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has established, and thereby they judge God, as the Jews crucified Christ.
An examination of the text has enabled us to lay down such certain principles as will correct some modern mistakes. The law, you see, did not give life. It could not give it, because the promise had given it before: and had the law given it, the promise must have lost it.-Some have hence concluded, that the Jews under the law had no knowledge of another life and another world. But what do they mean? that while the Jews practised the book of Leviticus, they were not permitted to read the book of Genesis, which told them of the fall of man from life to death; of the promised seed; of the life, and pilgrimage, and death, and burial, of the patriarchs; of the intercourse of man with God and with his angels? Could they know these things, and know nothing of another world? Is such an opinion worthy of a man of learning, which is scarcely worthy of a child? We allow it to be true as a fact, that the Jews preferred the carnal part of their law, and neglected the spiritual: but it is much to be lamented that any Christians should follow them in their mistake, and lay the fault upon the bible, as if the books of Moses were wholly secular. But as this has been done, it was
wise in the Church of England to provide against this error in her seventh article; where we are rightly taught, that in the Old Testament and New everlasting life is offered to mankind by Jesus Christ; and that they are not to be heard, which feign that the old fathers did look only for transitory promises.
It seems indeed true, that the promises of God, so far as they are added to the law of works, are transitory, and do relate to this world only. The promises of the law are given to two covenants; so it has promises and better promises*; promises temporal, and promises spiritual. And are not Christians at this day upon the same terms? have they not a promise of this world, and of that which is to come? I look upon the cases of the Jew and the Christian as perfectly similar; and that as temporal blessings were given to the due observance of the law of Moses, so the promise of this world is given to the keeping of God's commandments, while faith only can entitle us to the promise of the world to come.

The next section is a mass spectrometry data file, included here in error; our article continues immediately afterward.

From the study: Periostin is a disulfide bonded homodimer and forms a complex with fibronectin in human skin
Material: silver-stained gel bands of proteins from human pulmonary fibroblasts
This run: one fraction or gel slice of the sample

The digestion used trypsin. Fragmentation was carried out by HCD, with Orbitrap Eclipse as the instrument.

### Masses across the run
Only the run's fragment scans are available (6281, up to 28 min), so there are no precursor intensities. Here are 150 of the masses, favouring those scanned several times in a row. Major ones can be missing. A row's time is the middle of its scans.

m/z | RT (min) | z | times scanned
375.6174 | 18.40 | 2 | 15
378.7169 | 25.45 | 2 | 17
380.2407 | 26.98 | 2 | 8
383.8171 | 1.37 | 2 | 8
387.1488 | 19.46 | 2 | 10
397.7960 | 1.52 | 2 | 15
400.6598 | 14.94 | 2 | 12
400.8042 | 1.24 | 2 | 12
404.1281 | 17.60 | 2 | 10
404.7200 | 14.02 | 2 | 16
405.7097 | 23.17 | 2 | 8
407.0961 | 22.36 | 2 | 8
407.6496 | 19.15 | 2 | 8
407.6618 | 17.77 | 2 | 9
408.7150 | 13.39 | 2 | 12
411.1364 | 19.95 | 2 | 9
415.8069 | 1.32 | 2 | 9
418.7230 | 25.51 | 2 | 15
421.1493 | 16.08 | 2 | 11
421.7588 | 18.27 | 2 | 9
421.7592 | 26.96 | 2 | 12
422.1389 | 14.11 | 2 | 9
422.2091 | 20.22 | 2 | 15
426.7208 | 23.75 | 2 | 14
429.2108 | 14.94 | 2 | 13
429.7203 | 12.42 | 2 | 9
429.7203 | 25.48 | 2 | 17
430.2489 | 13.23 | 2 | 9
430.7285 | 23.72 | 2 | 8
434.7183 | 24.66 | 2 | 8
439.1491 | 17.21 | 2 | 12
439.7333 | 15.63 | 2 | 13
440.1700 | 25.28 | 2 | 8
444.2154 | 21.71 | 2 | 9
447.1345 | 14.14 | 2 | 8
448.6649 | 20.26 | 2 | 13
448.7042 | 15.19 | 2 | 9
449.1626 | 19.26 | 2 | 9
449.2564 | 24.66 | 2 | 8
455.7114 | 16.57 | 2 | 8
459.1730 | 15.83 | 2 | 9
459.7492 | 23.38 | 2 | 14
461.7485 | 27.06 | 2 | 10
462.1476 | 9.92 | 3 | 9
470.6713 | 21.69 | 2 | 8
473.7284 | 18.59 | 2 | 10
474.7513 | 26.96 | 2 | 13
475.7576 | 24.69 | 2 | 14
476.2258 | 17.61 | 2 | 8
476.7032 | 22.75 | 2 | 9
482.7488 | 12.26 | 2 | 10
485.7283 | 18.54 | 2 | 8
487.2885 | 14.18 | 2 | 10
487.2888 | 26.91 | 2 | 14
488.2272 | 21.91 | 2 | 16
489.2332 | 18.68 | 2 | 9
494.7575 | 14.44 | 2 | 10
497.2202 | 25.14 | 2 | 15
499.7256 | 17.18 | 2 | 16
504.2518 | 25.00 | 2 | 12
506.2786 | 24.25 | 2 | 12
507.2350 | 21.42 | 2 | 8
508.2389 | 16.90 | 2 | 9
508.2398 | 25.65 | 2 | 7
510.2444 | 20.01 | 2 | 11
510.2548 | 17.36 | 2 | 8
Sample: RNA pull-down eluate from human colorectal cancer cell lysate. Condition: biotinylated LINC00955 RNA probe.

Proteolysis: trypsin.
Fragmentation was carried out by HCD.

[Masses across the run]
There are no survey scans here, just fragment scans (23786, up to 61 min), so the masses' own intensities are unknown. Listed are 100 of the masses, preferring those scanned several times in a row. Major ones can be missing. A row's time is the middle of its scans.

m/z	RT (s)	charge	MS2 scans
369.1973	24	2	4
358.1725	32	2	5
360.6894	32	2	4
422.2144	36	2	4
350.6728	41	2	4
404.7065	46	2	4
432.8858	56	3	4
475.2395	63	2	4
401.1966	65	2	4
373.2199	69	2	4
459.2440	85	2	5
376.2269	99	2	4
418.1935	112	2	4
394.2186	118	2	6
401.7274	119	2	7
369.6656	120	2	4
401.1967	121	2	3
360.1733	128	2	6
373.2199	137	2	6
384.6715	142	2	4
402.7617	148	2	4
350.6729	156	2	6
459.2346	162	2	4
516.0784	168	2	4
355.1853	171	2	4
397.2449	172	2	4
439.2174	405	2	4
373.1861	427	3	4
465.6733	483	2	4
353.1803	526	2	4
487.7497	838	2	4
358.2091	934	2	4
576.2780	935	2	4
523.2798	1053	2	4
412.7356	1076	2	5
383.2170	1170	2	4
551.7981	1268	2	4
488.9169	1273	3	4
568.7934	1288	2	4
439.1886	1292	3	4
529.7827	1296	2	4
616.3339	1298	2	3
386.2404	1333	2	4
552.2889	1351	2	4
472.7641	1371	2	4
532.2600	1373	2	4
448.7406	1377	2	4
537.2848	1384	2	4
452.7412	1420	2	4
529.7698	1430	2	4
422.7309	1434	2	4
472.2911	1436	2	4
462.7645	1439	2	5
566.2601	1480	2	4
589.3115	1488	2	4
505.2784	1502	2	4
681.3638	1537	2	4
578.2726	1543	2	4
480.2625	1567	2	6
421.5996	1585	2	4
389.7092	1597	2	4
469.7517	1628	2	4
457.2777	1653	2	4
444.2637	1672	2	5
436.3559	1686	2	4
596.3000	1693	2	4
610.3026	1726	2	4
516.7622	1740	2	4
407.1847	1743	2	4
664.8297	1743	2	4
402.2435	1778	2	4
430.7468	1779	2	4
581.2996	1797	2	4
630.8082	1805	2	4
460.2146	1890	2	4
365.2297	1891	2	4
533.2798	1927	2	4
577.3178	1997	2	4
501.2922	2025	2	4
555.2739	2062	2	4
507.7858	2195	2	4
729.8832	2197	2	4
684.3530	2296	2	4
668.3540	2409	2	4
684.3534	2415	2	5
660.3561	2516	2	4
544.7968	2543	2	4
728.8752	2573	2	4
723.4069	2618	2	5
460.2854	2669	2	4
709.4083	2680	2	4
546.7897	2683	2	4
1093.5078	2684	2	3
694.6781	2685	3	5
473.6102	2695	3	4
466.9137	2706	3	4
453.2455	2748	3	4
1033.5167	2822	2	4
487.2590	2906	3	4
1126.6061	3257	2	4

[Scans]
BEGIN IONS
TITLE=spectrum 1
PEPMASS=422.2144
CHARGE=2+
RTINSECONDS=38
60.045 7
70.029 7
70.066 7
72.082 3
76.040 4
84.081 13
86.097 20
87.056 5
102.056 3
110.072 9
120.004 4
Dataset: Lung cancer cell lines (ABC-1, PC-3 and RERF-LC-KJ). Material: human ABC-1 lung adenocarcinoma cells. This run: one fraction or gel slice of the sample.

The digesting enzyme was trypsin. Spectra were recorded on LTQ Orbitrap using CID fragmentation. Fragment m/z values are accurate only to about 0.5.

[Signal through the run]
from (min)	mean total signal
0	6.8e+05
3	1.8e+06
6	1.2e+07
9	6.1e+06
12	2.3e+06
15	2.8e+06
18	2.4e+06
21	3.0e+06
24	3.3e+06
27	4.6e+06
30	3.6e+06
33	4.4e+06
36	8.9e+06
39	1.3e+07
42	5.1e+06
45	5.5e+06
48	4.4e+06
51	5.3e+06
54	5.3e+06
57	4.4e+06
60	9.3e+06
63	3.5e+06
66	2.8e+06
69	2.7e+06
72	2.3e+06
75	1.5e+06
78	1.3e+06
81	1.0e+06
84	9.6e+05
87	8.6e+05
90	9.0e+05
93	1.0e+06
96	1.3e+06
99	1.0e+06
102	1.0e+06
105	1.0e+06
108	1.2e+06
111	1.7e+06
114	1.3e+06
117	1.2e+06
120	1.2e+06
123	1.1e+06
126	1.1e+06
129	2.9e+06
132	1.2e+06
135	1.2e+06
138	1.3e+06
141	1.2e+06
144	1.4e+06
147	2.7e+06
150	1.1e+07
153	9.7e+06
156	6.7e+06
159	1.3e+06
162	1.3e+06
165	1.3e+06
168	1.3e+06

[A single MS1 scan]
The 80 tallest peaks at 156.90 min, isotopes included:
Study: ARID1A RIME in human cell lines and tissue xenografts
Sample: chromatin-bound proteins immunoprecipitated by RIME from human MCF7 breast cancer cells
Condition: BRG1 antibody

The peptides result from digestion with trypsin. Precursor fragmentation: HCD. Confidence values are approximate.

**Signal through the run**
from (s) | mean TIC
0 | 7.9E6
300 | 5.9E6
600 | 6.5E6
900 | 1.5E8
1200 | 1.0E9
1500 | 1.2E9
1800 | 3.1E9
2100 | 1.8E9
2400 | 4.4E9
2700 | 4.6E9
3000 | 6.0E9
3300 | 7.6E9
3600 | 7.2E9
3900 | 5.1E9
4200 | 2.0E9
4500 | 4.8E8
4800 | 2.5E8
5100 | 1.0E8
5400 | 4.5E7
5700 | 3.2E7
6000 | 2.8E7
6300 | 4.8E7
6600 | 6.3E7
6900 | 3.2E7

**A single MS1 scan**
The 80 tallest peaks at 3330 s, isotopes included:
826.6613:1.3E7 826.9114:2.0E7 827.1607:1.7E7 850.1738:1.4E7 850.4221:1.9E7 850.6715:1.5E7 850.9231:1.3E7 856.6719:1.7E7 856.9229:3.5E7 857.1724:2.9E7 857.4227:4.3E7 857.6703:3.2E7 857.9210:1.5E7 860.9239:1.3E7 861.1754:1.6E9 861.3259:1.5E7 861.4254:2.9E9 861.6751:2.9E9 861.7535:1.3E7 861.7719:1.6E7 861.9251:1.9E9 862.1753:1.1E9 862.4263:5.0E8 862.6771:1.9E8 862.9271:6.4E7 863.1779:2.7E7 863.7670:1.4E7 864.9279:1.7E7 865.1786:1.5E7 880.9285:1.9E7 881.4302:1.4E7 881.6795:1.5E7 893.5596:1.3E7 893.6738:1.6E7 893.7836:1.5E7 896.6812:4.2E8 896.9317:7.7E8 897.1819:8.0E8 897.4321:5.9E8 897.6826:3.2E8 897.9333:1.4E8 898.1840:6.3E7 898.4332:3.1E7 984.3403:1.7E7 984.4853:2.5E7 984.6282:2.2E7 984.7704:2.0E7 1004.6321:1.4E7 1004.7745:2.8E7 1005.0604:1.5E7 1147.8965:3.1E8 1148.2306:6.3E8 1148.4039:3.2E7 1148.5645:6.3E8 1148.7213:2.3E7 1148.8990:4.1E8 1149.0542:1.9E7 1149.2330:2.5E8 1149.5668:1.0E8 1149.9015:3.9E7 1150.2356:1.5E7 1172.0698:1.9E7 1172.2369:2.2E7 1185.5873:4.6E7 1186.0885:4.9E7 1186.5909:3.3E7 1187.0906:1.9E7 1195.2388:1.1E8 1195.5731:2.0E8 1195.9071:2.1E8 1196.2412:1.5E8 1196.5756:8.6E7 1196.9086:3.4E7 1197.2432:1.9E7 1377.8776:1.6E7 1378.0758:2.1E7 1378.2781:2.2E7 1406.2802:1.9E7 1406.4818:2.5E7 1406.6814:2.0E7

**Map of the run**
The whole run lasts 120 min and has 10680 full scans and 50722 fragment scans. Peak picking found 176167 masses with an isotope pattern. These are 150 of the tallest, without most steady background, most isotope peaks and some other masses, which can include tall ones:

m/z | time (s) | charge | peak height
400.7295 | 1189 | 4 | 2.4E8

A good argument for the divine original of the law of Moses may be founded upon its temporal promises. For who but God, the Proprietor of the World, and the Disposer of all Events, could
*Heb. viii. 6. See Eph. ii. 12.
could fulfil those promises? Human lawgivers have added punishments and penalties, for those are in their power; but they never added promises, which were out of their power. Who was it that could bring armies of aliens to vex and punish the sins of Israel; and who could turn them to flight, but the same God, who could blow with his wind, and carry an army of locusts into the Red Sea? Therefore a law promising and threatening such things as are above man, could come only from God, who was able to fulfil his promises. And unless the nation, who were so many ages under the law, had found them true, they would have had no reason to remain any longer under it. The argument is very plain, and can never be answered.
When we reflect on the case of the Jews, and the principle on which they fell away, it must occur to our minds (because we see too much of it before our eyes) that Christians fall away after the same example. They are born under the promises of the gospel; but they aim at nothing more than the keeping up of a moral character, because common honesty is absolutely requisite to those who would obtain and enjoy the blessings of this life. But when will you find such people at their bibles? When will
you find them at their prayers? When will you find them at any good work for the love of Christ, and the prospect of an heavenly kingdom? If all these were selected out of a country called Christian (profligates and atheists I take not into the account), and we were to add to them the multitude of those who justify themselves, and expect to be saved by their own works as the Jews did, there would be left a remnant, but only a remnant, of those who keep the faith, and follow the steps, and look for the reward of their father Abraham.
That we may understand these things better every day, may God of his mercy grant, through Jesus Christ our Lord.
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